GRATEFUL: Gastric Bypass, 5Ks & A Dash of Magic

Triathlete Patricia Miller lost 230 pounds before training for her first triathlon. She had Laparoscopic Gastric Bypass--Roux-en-Y (RGB) surgery May 21, 2007 and reached her goal weight in March 2009. Learn more about Patricia in the first post "From 405 to Finish Line." I met Patricia in's triathlon community where I volunteer as a moderator.

It's easy to describe triathlete Patricia Miller as highly motivated. On the evening of her gastric bypass surgery, this determined school superintendent was up and doing laps around the surgical floor.

"I knew the sooner I got up and about, the better I would feel," she says. She had surgery on a Monday afternoon after a busy high school graduation weekend. She was back from recovery and in her room about 5:30 p.m.

"It was pretty funny when I went to see the surgeon," says Miller. "I asked how long the recovery would be following the surgery. He said I would probably be in the hospital for a day and that I would be out of work for three weeks. I pressed on and said, 'What about highly motivated patients, how long are they out of work?' He responded, 'Three weeks.' I said, 'No, how about those who are REALLY motivated?' The surgeon responded, 'College students are usually back to classes in a week, and you are not a college student.'"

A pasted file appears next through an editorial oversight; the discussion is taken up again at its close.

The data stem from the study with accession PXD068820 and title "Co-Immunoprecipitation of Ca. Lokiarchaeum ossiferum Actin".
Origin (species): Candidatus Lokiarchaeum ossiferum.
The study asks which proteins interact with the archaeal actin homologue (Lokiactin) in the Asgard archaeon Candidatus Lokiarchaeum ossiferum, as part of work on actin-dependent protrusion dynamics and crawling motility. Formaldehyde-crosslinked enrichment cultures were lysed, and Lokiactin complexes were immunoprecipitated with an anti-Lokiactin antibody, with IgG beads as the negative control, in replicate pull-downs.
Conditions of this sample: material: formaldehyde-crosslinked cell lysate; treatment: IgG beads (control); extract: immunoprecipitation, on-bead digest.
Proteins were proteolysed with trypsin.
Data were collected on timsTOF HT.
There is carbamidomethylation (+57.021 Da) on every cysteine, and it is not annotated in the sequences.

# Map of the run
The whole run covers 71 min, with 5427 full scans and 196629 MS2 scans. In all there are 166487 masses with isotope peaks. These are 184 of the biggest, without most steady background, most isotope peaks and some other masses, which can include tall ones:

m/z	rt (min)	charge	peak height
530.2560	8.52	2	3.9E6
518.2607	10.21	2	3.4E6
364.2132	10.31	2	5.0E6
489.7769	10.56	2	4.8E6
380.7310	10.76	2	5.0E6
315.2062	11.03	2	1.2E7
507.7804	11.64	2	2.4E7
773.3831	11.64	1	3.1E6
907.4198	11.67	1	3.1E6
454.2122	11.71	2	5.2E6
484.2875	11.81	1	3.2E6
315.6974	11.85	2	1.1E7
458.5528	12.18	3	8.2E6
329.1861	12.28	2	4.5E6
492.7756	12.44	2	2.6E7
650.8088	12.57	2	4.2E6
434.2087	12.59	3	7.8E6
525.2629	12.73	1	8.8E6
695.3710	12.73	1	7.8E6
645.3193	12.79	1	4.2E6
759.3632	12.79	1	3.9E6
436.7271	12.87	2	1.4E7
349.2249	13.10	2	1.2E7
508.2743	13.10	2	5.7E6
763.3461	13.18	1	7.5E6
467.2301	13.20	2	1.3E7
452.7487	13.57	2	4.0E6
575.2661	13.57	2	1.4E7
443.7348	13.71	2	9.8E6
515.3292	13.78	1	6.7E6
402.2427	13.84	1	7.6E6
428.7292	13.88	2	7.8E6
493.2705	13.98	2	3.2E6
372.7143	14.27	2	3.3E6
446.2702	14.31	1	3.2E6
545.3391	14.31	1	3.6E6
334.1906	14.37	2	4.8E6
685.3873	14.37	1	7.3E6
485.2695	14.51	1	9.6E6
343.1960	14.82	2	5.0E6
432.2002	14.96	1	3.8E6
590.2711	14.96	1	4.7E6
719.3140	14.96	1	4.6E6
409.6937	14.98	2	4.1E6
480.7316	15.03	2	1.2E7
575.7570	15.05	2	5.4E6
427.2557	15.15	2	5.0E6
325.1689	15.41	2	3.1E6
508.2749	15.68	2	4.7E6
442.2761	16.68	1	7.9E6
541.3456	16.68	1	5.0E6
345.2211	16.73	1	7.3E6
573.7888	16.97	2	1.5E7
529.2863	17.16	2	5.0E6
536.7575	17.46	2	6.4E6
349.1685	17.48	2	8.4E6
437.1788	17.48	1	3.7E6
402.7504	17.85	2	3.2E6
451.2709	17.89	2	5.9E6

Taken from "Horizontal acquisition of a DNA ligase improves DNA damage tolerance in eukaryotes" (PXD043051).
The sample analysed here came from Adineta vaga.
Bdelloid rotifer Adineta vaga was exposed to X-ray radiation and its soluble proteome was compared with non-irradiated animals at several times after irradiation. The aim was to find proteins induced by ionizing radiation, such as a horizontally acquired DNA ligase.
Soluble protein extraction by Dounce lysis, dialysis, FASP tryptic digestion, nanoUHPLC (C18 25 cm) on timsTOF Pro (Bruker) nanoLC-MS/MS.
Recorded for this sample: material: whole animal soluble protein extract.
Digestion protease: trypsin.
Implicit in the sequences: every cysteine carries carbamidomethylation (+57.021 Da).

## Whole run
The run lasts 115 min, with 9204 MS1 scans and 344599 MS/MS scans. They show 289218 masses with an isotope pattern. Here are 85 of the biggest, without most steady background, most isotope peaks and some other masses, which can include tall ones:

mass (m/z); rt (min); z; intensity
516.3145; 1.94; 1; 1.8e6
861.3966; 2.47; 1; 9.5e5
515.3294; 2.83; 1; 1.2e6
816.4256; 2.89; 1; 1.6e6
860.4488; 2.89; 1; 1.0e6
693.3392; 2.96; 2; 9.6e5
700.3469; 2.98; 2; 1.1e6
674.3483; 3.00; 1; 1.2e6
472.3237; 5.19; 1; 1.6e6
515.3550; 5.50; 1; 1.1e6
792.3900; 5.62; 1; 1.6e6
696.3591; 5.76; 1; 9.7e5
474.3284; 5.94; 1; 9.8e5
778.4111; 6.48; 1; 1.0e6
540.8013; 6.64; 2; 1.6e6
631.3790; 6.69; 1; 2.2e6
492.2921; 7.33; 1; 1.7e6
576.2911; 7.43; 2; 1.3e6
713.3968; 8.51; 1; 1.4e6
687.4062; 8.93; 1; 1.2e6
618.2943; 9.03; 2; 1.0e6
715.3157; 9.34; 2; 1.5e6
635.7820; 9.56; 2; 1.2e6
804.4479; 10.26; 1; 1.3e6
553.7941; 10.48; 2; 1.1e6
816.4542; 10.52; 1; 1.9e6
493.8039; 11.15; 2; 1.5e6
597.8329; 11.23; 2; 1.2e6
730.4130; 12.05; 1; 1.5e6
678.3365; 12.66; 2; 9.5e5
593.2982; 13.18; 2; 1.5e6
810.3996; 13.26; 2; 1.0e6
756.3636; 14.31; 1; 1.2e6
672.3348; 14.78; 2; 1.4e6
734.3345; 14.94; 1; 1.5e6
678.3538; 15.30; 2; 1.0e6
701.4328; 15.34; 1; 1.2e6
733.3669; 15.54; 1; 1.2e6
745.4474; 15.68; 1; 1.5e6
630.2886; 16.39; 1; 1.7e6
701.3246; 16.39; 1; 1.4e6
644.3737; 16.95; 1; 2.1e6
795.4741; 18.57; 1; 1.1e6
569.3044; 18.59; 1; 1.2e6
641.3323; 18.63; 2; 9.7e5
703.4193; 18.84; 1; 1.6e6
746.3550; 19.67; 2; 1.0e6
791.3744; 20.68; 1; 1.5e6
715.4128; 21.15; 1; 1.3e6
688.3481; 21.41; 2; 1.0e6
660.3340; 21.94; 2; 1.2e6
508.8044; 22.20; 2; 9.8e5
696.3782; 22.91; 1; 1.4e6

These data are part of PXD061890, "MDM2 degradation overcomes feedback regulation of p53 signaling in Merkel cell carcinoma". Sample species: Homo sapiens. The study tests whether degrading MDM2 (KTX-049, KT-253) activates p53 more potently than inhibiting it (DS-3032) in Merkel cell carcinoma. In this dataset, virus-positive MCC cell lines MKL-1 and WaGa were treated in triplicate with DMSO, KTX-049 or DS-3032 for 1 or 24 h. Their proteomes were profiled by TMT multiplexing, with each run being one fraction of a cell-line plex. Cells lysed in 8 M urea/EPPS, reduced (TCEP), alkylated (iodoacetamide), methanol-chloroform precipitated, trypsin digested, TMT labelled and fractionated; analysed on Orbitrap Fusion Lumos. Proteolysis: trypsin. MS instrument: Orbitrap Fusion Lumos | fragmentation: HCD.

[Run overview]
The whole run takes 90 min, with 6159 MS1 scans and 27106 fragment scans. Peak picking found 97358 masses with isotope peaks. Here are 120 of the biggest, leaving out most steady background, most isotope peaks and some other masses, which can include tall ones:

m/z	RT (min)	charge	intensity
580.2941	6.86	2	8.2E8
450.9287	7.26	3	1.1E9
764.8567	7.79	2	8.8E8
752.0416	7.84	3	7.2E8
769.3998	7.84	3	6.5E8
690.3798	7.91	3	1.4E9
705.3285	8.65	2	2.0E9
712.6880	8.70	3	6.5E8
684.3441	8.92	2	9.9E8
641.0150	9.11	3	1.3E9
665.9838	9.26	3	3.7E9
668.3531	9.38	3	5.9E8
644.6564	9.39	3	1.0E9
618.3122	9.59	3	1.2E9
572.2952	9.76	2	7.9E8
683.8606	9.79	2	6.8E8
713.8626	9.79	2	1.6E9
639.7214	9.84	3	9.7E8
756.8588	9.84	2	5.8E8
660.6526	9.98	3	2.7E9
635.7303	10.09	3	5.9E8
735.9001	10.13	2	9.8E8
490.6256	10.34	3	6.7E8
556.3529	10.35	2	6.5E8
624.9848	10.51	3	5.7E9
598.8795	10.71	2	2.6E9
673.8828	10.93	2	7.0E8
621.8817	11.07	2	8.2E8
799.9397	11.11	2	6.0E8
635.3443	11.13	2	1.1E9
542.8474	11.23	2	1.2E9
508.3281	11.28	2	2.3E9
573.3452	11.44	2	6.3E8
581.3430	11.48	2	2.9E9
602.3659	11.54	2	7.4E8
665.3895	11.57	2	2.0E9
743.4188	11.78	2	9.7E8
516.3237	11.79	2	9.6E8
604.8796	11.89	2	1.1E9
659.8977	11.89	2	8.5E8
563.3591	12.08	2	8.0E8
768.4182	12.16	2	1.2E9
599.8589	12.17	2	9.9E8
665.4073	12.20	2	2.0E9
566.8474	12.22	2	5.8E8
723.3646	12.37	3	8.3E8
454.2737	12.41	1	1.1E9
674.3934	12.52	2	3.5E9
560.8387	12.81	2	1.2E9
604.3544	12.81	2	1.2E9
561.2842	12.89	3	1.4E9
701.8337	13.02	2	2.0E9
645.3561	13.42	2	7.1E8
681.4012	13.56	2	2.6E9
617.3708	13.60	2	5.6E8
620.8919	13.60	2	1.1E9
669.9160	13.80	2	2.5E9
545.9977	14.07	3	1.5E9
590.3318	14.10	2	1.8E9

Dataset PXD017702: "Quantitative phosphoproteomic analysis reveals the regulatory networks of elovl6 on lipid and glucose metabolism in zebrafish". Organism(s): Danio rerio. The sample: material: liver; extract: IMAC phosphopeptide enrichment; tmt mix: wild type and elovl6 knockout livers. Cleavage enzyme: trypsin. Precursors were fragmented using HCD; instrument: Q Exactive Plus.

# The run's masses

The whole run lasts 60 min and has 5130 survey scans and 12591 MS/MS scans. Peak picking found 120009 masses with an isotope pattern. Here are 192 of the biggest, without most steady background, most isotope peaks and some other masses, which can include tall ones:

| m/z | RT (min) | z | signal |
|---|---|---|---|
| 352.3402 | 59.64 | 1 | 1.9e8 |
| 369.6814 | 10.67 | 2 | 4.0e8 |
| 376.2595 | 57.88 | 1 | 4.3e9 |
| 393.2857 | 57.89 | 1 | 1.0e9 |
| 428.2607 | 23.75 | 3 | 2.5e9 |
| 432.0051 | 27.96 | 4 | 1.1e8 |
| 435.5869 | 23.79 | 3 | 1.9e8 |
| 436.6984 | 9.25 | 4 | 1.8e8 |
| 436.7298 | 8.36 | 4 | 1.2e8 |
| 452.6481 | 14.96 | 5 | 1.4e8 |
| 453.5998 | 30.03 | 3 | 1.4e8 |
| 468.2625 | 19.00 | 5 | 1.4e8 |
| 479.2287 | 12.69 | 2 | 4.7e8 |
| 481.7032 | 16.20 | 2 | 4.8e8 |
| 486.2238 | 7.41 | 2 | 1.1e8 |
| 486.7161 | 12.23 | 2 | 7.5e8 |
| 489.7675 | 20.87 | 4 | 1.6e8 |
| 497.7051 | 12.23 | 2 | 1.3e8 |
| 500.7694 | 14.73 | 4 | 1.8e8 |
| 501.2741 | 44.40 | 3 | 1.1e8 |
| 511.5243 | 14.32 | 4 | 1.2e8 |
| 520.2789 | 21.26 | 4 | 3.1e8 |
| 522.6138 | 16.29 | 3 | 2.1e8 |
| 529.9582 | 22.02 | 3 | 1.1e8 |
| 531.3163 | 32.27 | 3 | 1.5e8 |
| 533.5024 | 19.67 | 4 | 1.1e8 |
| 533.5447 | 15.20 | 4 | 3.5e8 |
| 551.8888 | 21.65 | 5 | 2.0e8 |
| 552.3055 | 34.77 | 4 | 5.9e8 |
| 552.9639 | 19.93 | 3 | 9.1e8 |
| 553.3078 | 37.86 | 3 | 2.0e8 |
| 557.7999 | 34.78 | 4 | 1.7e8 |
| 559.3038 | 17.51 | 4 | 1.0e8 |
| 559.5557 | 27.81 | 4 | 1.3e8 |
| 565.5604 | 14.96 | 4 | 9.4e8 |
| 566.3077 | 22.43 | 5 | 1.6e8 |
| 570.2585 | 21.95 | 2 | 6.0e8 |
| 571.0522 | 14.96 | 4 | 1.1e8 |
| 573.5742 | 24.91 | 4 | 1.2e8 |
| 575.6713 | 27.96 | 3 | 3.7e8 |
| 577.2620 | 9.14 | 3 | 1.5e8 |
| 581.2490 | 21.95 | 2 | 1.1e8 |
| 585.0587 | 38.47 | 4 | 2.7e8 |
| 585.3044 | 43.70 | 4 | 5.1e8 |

Miller stayed the course. Each time she woke up for pain meds Miller got up and did one or more laps around the surgical floor. She was out of the hospital and on her way home before lunch on Tuesday and went back to work a week later. She lost over 30 pounds in the first month.
While she laughs about her conversation with the surgeon, she takes the surgery and its related consequences seriously.

"I've talked several people OUT of gastric bypass," says Miller. You have to be committed to making serious life-style changes that will last forever, she says. Because the surgery is maladaptive and malabsorptive Miller takes regular vitamins and supplements twice daily and is blood tested twice a year for deficiencies.

"If I eat incorrectly I risk dumping syndrome," says Miller. "This happens when the contents of my stomach leave the stomach too rapidly and then dash through the small intestine. It can cause nausea, weakness, sweating, faintness and sometimes diarrhea after eating." She's generally successful at managing her diet.

Miller's post-surgery diet consisted of liquid or blended food six times a day for three weeks (serving portions of about 1/4 cup.) Protein was, and remains, the first food consumed at a meal. The amount of protein is determined by your surgeon based on height and gender. Miller must have at least 85 grams of protein a day.

"After the initial three weeks, I graduated to soft foods (limited veggies, no carbohydrates), but proteins were always consumed," she says. "At about six months I could add limited complex carbohydrates, but protein remained the first and most important item at each of the six meal times."

Miller's lifetime eating plan excludes:
  • Simple sugars
  • Simple carbohydrates